Appendix D: Instructional Models - Teaching Content and Thinking Skills
An instructional model acts as a blueprint for teaching. However, just as blueprints do not dictate all actions of engineers, instructional models are not intended to dictate actions of teachers. Teachers must select the appropriate model in order to achieve a specified goal, just as engineers select appropriate designs or methods based on desired outcomes. Models differ from general teaching strategies because they are designed to reach specific goals. In fact, instructional models generally include a variety of instructional strategies. (Eggen & Kauchak, 2001) The sample instructional models outlined below, designed to help students learn content and develop thinking skills, include many high-yield instructional strategies identified by Robert Marzano (2001) and his colleagues.
In the Integrative Model, students develop a deep understanding of organized bodies of knowledge while developing critical thinking skills. The model is designed to teach combinations of concepts, generalizations, principles, rules, facts and the relationships between them, typically through the use of matrices which may be either teacher or student-generated, depending on student readiness (e.g. a chart comparing characters in a literary work in terms of personal attributes, conflict, and symbolism). Students are expected to do the following: describe, compare, and search for patterns; explain similarities and differences; hypothesize outcomes for different conditions; and generalize to form broad relationships.
Social Interaction Model
The Social Interaction Model involves students working collaboratively to reach common goals, increasing learner involvement and providing leadership opportunities and decision-making experiences. It takes various forms including group work (e.g. think-pair-share, pairs check, and combining pairs), cooperative learning (e.g. student teams achievement division, jigsaw, and group investigation), and discussion.
In the Inductive Model, students use information that illustrates concepts to search for relationships that lead to uncovering of principles, generalizations, and rules, thus allowing students to acquire a deep understanding of those concepts. Illustrations may include concrete materials, pictures, models, case students, simulations, and role play. The Inductive Model is grounded in the view that learners construct their own understanding of the world rather than recording it in an already-organized form.
Using examples and non-examples to illustrate concepts, the Concept-Attainment Model employs inductive strategies to help students reinforce their understanding of concepts and practice hypothesis testing. As additional examples and non-examples are examined, students analyze possible hypotheses. Students then isolate a hypothesis and form a definition. In the final phase of the model, students analyze additional examples based on the definition.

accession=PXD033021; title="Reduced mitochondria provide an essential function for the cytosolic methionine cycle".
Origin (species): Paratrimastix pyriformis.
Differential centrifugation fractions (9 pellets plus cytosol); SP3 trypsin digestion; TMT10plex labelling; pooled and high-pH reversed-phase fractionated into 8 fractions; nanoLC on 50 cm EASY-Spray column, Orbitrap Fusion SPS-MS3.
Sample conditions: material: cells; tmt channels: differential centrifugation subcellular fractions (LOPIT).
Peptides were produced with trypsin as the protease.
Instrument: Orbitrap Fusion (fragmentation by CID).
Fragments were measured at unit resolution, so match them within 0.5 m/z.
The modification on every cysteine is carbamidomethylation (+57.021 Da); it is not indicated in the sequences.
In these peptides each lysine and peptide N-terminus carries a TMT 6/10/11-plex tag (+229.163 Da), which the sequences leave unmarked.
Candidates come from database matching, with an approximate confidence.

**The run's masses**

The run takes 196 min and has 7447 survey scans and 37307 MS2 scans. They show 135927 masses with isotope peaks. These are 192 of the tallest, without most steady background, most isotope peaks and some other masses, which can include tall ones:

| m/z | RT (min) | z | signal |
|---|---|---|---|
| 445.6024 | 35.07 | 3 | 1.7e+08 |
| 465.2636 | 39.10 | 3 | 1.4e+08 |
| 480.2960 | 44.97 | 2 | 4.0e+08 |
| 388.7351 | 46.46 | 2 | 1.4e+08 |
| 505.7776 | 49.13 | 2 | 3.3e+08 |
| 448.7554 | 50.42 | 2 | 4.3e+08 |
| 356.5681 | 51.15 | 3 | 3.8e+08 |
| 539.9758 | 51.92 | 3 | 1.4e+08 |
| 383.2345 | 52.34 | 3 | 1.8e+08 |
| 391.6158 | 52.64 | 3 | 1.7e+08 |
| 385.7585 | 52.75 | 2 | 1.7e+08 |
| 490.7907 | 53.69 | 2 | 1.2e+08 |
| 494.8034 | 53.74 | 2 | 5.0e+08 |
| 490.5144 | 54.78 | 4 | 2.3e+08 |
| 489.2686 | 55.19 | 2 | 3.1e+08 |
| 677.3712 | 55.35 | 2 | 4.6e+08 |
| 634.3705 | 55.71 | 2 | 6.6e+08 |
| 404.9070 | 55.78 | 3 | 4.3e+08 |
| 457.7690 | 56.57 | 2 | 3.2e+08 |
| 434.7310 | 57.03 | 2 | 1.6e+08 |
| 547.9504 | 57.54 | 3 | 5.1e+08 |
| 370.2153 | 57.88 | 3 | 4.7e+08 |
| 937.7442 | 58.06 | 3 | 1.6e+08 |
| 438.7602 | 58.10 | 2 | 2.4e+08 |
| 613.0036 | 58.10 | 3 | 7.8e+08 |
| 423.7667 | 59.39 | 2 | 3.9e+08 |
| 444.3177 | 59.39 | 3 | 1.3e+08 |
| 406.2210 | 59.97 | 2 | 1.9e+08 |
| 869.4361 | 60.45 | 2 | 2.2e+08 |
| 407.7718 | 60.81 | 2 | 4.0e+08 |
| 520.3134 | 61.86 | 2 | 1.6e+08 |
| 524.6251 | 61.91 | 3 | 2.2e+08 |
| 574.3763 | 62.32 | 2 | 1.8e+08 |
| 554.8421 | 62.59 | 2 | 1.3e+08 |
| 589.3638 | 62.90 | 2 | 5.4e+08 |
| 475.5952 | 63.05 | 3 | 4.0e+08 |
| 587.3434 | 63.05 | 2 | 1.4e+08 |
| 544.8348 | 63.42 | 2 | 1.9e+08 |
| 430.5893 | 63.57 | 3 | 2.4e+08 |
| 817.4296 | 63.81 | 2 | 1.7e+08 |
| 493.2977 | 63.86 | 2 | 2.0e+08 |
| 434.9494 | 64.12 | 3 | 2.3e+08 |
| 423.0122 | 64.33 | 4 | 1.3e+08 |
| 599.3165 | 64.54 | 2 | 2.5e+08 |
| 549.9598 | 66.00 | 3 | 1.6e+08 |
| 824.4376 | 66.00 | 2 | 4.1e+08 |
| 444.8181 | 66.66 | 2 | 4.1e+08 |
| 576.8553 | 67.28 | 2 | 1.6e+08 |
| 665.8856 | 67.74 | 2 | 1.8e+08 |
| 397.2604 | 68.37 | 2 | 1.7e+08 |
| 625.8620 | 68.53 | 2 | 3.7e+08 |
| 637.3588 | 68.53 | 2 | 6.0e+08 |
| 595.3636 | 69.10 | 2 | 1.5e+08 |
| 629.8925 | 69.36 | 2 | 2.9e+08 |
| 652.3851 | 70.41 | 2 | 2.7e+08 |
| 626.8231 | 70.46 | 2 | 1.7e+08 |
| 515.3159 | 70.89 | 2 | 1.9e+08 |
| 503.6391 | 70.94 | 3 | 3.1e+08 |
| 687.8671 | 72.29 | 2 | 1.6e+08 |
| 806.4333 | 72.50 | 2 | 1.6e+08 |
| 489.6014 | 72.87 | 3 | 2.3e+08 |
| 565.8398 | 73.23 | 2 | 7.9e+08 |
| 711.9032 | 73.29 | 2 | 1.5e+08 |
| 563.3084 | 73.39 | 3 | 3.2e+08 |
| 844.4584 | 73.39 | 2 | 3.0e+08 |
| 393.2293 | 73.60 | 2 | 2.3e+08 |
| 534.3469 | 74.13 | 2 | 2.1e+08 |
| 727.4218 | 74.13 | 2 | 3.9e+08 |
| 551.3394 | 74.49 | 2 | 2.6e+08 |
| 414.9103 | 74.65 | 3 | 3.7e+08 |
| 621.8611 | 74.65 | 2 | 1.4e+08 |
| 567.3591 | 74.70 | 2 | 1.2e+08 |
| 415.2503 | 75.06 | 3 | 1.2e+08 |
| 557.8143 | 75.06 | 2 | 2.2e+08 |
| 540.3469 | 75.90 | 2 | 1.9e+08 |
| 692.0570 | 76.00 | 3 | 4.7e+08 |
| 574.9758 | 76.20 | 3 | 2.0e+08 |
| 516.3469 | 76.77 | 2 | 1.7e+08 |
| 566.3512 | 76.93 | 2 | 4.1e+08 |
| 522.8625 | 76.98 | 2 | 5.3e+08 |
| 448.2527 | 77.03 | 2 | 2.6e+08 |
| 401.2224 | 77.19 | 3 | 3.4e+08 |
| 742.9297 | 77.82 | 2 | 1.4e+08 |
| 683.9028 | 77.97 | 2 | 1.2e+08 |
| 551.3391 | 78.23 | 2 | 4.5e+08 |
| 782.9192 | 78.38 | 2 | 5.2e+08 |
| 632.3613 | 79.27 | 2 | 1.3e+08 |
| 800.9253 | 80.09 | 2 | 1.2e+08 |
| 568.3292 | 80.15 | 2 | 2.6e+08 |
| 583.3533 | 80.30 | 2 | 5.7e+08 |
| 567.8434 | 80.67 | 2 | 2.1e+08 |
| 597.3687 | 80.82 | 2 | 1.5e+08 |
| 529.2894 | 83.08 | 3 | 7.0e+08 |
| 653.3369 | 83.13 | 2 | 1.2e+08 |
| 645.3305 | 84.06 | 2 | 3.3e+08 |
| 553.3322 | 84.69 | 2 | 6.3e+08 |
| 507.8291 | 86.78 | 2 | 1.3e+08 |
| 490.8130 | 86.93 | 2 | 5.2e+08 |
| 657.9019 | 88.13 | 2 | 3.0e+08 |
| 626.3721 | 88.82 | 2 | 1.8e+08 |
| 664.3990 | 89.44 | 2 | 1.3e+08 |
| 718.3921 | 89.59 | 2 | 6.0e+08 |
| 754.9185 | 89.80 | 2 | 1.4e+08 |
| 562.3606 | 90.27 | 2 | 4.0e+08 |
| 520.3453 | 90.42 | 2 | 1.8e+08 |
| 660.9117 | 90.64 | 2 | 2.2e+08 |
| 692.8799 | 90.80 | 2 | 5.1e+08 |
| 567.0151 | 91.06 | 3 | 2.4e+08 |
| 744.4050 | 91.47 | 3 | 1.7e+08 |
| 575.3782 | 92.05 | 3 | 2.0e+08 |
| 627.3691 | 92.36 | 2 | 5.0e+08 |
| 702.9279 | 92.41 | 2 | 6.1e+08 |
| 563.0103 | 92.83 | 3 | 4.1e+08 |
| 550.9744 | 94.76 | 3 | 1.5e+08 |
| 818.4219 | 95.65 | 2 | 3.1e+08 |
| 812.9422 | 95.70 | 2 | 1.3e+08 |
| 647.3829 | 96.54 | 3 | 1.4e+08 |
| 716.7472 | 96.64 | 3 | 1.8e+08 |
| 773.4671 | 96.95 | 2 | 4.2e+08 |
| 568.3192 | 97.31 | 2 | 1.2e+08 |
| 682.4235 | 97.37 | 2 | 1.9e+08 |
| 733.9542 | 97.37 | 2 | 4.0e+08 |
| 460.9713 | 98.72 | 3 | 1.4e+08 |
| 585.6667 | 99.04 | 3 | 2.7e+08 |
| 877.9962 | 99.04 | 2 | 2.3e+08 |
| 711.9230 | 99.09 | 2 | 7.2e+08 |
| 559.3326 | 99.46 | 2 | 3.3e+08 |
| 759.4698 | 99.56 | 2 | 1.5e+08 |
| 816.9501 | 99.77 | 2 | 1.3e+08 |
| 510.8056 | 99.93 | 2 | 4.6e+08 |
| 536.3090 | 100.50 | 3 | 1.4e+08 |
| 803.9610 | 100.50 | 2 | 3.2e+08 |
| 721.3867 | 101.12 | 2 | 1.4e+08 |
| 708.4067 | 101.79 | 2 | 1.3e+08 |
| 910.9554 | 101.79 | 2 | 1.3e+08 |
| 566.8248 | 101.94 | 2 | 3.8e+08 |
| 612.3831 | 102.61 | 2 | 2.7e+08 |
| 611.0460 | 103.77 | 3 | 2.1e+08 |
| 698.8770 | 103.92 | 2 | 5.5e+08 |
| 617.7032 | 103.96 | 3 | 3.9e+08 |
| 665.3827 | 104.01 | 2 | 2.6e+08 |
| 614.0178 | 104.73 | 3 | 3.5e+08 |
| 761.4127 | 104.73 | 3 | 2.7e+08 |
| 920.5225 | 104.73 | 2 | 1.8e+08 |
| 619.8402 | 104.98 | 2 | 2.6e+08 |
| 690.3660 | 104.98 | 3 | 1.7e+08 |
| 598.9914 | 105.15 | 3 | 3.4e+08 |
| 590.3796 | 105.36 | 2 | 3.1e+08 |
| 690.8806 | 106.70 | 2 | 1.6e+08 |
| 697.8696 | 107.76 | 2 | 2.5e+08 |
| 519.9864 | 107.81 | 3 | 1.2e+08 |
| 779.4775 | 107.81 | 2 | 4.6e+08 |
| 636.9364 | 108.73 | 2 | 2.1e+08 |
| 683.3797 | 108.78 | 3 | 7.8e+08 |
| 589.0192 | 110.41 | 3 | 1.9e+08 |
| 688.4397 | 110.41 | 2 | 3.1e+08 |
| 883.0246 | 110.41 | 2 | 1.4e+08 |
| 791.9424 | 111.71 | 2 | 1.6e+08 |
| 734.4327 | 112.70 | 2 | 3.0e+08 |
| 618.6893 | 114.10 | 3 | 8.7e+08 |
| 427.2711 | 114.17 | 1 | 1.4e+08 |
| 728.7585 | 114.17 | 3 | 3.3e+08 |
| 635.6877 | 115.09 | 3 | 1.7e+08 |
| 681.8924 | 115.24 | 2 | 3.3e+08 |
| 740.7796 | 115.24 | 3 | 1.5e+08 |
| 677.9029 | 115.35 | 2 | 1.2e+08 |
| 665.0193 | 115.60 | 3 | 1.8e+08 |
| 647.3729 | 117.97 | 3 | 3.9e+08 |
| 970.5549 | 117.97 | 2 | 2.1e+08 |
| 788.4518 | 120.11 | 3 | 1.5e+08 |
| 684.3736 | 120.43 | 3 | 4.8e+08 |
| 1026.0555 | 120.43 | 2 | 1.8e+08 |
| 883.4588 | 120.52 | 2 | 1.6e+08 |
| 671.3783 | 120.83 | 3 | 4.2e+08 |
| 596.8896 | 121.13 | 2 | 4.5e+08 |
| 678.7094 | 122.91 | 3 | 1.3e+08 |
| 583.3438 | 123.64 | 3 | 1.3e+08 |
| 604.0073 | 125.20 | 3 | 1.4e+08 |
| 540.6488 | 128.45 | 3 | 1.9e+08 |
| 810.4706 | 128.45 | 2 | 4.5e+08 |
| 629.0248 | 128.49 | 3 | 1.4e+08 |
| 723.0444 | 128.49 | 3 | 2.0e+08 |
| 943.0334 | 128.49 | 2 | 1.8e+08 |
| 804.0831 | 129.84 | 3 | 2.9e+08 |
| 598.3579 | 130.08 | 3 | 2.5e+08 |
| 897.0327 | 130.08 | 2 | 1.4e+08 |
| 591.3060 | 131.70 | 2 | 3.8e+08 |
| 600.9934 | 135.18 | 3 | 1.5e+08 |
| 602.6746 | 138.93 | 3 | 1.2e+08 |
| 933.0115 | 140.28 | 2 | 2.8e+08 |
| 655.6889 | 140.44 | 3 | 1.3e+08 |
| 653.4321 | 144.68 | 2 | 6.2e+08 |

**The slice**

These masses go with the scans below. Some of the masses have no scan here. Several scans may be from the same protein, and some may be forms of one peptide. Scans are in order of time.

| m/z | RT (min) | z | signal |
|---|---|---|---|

The Concept Development Model builds on students' prior knowledge and refines and extends concept information so that students can understand increasingly complex and abstract ideas. Students list, group, and regroup items related to a subject, verbalizing common attributes and revealing thought patterns. Students label the groups, draw inferences, and make generalizations from the specific data available to them. Finally, creating a one-sentence summary about each of the groupings, students demonstrate understanding of multiple relationships.
The Problem-based Model is designed to teach problem-solving skills and content and to develop self-directed learning. The model uses a problem or a question as a focal point for student-led investigation and inquiry. Problem-based learning is a broad family of teaching models that includes problem solving, inquiry, project-based learning, and case-based learning.
With emphasis on active teaching and high levels of student involvement, the Direct Instruction Model focuses on both concepts and skills. In this model, the teacher structures the topic, explains it to students, provides students with opportunities to practice, and gives feedback. Control of learning gradually shifts from teacher to learners.
The Lecture-Discussion Model uses a teacher-centered approach to help students understand organized bodies of knowledge. Teachers use advanced organizers at the beginning of a lesson to preview and structure new material, linking it to students' existing network of organized and interconnected ideas and relationships.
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